The visual modality detects changes in the visual scene that occur during sway. Just as bumping a camera changes the information imaged on the film, sway changes the image that falls on the eye and reveals change in position.

The somatosensory modality consists of tactile and proprioceptive perception. Tactile sense ("sense of touch") creates perception of felt position. It signals properties of the surface that the feet are contacting, slope, roughness, etc. Proprioception is the ability to sense the motion and position of the body through sensory organs located inside the body muscles, tendons and joints. It is possible, for example, to know the position of a leg, even with the eyes closed. Vision and proprioception work together to sense and to correct deviations from balance.

Once a person begins walking, the center of gravity changes with respect to the base of support. People walk with a "gait," a systematic pattern of movements that maintains balance despite the constant relative motion of the center of gravity and base of support. People use different gaits, depending on the surface that they are ambulating.

Walking down steps

Templer (1992) described the typical stair descent gait. As shown in Figure 2, the gait consists of several distinct stages. When a person descends from one step to the next (or from the landing to the first step), he/she performs a standard series of actions (See Figure - from Muybridge, 1955):
  • Swing the lead foot over the edge of the tread and above the next lower tread.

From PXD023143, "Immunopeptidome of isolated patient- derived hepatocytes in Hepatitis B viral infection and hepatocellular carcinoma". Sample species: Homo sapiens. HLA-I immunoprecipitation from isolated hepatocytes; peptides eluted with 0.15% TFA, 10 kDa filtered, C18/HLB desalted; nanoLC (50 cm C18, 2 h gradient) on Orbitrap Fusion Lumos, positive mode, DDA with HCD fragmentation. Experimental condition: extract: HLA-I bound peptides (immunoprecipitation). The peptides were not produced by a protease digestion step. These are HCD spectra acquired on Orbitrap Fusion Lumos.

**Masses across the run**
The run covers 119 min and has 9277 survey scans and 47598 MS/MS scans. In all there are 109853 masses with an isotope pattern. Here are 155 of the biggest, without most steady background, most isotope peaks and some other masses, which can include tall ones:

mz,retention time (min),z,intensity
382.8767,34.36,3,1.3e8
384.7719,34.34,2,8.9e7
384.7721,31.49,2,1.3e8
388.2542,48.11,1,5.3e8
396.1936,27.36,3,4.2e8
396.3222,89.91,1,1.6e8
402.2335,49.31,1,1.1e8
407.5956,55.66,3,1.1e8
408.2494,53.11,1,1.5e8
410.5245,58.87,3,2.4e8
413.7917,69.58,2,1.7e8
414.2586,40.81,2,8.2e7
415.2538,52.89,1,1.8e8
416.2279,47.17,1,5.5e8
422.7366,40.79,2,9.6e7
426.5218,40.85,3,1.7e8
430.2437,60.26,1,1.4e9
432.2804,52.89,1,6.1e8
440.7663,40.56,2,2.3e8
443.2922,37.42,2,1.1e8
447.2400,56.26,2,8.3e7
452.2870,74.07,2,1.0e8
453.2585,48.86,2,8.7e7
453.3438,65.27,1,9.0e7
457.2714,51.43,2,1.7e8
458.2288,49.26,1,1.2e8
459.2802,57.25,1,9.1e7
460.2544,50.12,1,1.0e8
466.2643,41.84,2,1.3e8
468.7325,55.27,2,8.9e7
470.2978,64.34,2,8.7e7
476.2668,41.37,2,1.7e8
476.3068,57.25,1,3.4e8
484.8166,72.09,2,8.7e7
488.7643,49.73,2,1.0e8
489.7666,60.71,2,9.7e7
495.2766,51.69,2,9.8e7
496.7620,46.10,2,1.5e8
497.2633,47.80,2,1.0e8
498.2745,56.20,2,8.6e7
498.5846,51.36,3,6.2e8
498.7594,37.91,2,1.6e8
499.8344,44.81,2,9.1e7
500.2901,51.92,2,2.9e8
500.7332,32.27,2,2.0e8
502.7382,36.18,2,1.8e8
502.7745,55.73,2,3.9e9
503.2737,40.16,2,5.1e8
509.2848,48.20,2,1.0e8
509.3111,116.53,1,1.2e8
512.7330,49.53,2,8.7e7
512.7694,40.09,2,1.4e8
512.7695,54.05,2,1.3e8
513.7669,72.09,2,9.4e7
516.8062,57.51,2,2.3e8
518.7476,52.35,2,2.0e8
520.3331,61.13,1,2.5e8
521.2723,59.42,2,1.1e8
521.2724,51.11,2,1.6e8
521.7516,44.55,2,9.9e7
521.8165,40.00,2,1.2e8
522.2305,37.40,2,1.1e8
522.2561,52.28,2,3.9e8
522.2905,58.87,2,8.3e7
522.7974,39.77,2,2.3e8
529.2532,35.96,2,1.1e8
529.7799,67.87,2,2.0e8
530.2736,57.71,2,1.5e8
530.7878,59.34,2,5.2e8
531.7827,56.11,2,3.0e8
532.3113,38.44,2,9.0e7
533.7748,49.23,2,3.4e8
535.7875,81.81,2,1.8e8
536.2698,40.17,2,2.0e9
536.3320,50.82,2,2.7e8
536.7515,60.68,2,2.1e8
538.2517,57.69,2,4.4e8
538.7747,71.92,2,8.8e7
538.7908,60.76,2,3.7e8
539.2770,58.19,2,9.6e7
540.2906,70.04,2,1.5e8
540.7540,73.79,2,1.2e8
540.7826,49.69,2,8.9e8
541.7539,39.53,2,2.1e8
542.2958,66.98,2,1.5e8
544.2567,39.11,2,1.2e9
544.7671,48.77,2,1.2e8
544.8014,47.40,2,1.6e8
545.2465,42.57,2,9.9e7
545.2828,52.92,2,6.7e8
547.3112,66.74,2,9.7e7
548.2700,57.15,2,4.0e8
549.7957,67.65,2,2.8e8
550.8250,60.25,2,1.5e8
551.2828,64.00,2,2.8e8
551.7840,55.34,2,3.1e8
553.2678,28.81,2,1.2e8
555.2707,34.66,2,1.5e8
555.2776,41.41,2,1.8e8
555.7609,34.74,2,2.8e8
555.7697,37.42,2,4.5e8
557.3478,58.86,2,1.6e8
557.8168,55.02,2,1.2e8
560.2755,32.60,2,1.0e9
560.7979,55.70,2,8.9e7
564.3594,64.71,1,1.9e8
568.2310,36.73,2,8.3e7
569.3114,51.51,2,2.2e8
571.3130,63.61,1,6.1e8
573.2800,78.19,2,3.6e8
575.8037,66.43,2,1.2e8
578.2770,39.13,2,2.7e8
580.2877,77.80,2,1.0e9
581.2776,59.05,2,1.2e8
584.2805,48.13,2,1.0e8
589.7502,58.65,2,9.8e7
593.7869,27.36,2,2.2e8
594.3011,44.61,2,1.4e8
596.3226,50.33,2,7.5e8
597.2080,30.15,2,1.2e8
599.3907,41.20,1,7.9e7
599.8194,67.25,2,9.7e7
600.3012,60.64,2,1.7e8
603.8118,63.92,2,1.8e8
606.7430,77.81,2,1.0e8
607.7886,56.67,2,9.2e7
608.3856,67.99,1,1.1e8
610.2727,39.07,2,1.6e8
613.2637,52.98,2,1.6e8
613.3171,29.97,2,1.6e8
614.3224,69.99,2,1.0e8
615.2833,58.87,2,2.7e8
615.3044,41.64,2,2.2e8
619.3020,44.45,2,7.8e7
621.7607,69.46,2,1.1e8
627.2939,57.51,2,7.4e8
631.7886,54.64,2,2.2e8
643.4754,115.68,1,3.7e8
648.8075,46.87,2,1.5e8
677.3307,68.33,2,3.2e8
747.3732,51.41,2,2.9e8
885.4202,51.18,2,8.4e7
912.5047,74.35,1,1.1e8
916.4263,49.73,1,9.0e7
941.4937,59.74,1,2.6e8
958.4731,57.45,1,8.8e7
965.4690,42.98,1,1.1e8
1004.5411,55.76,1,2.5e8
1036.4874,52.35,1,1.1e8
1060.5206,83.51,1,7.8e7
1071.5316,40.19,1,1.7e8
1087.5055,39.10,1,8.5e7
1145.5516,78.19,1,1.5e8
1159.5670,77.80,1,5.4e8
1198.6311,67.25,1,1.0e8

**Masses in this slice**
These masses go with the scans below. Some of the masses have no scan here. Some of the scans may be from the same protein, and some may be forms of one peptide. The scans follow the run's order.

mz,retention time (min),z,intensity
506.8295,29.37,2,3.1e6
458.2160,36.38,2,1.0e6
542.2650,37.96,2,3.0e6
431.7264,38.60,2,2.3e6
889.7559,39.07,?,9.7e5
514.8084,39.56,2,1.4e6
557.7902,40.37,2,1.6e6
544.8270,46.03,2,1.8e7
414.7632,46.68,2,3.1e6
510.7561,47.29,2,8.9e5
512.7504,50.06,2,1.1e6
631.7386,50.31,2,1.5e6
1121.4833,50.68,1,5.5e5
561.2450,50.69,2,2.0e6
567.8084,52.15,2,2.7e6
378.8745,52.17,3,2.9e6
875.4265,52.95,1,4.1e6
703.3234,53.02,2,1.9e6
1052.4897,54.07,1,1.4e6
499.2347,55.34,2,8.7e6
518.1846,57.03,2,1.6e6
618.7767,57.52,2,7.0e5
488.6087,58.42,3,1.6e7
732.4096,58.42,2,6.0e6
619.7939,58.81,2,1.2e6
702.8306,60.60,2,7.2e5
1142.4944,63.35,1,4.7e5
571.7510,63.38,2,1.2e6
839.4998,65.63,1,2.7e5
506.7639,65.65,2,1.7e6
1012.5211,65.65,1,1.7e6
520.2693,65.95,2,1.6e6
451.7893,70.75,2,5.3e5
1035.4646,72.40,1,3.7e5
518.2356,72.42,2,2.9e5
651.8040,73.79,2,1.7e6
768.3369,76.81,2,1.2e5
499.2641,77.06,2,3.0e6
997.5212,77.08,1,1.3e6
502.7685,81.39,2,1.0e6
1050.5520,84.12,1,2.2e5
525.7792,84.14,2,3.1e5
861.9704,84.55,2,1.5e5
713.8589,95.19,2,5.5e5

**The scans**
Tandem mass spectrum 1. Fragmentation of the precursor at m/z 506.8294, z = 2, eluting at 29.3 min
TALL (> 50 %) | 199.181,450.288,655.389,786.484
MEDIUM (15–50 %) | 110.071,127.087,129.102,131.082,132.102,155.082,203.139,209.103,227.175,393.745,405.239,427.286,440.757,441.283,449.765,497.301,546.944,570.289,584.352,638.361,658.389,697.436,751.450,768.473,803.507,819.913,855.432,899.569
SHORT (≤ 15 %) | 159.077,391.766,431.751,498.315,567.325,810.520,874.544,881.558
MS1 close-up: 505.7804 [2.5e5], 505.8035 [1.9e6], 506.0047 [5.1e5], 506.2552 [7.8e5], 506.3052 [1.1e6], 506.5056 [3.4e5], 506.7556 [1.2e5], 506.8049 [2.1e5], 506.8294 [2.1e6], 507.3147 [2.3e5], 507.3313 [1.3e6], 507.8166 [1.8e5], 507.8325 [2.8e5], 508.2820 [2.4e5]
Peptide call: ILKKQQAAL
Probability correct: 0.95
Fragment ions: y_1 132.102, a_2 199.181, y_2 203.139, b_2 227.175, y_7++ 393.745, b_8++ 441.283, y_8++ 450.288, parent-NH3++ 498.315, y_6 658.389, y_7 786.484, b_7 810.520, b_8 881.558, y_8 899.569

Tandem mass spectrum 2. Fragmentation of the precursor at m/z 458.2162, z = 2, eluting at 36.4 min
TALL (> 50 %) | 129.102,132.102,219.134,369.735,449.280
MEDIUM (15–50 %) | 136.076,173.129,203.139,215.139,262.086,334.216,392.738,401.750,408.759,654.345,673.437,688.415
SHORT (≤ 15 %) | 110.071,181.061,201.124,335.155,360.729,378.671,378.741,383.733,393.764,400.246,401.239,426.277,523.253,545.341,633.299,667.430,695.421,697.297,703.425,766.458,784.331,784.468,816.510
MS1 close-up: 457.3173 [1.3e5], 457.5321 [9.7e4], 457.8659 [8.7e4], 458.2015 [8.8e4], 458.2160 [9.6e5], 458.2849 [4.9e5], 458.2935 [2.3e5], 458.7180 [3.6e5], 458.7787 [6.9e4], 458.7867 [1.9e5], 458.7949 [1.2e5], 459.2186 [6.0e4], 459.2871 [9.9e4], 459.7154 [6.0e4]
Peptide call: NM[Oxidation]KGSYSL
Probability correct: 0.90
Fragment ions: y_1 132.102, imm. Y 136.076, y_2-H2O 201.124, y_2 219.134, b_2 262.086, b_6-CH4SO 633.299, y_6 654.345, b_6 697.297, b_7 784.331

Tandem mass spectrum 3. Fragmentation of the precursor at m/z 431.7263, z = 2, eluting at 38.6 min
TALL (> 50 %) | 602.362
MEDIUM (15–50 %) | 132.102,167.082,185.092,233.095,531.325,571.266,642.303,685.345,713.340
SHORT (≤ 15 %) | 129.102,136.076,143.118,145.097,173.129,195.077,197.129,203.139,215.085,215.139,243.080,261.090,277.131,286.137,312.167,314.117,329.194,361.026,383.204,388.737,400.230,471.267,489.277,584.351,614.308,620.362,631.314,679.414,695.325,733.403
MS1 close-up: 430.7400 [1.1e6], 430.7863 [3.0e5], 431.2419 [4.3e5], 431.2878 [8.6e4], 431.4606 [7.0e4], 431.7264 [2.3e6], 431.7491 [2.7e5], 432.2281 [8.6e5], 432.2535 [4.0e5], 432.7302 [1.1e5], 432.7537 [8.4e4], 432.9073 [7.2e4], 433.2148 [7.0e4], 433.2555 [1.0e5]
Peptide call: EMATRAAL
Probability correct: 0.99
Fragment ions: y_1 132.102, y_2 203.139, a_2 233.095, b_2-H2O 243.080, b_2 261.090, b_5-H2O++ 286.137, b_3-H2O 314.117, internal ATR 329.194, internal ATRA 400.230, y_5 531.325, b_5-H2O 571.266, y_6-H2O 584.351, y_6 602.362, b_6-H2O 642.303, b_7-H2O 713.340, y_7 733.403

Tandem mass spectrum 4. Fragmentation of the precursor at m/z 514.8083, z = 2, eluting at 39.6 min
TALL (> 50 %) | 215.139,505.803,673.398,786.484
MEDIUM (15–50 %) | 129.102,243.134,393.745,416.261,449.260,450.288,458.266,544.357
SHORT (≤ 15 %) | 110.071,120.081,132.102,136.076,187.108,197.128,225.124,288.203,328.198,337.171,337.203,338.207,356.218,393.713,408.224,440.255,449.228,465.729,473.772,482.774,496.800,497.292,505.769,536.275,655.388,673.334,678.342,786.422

• Lift the heel of the rear foot off the higher tread (or landing if it is the first step.). The body's weight is then supported on the "balls" of the rear foot.
  • Simultaneously, the rear leg begins to bend and the knee and the hip swing forward. This commits the body to a forward, controlled fall.
  • The toe of the forward foot points downward in order to absorb the shock of the fall on the ball of the foot when it reaches the tread.
  • Heel of the forward foot gradually falls to the tread to cushion impact.
  • The body's weight is completely transferred to the front foot.

The Causes of Falls on Steps: Missteps

One common type of fall occurs when the walker missteps. This can occur by an overstep - s/he swings the forward foot too far out. The front foot lands on the riser's edge rather than on the tread. The foot is already angled downward in order to absorb the shock, so when weight is shifted, it slides forward causing the walker to lose balance and to fall. If the walker oversteps greatly, the front foot lands two treads down instead of one. The controlled fall then becomes an uncontrolled fall, and the walker to lose balance.

Falls also occur when the walker understeps. In this case, the stride is not sufficiently long and the heel catches on the edge of the tread. Again, the walker is pitched off balance and falls forward.

Stairs and Lighting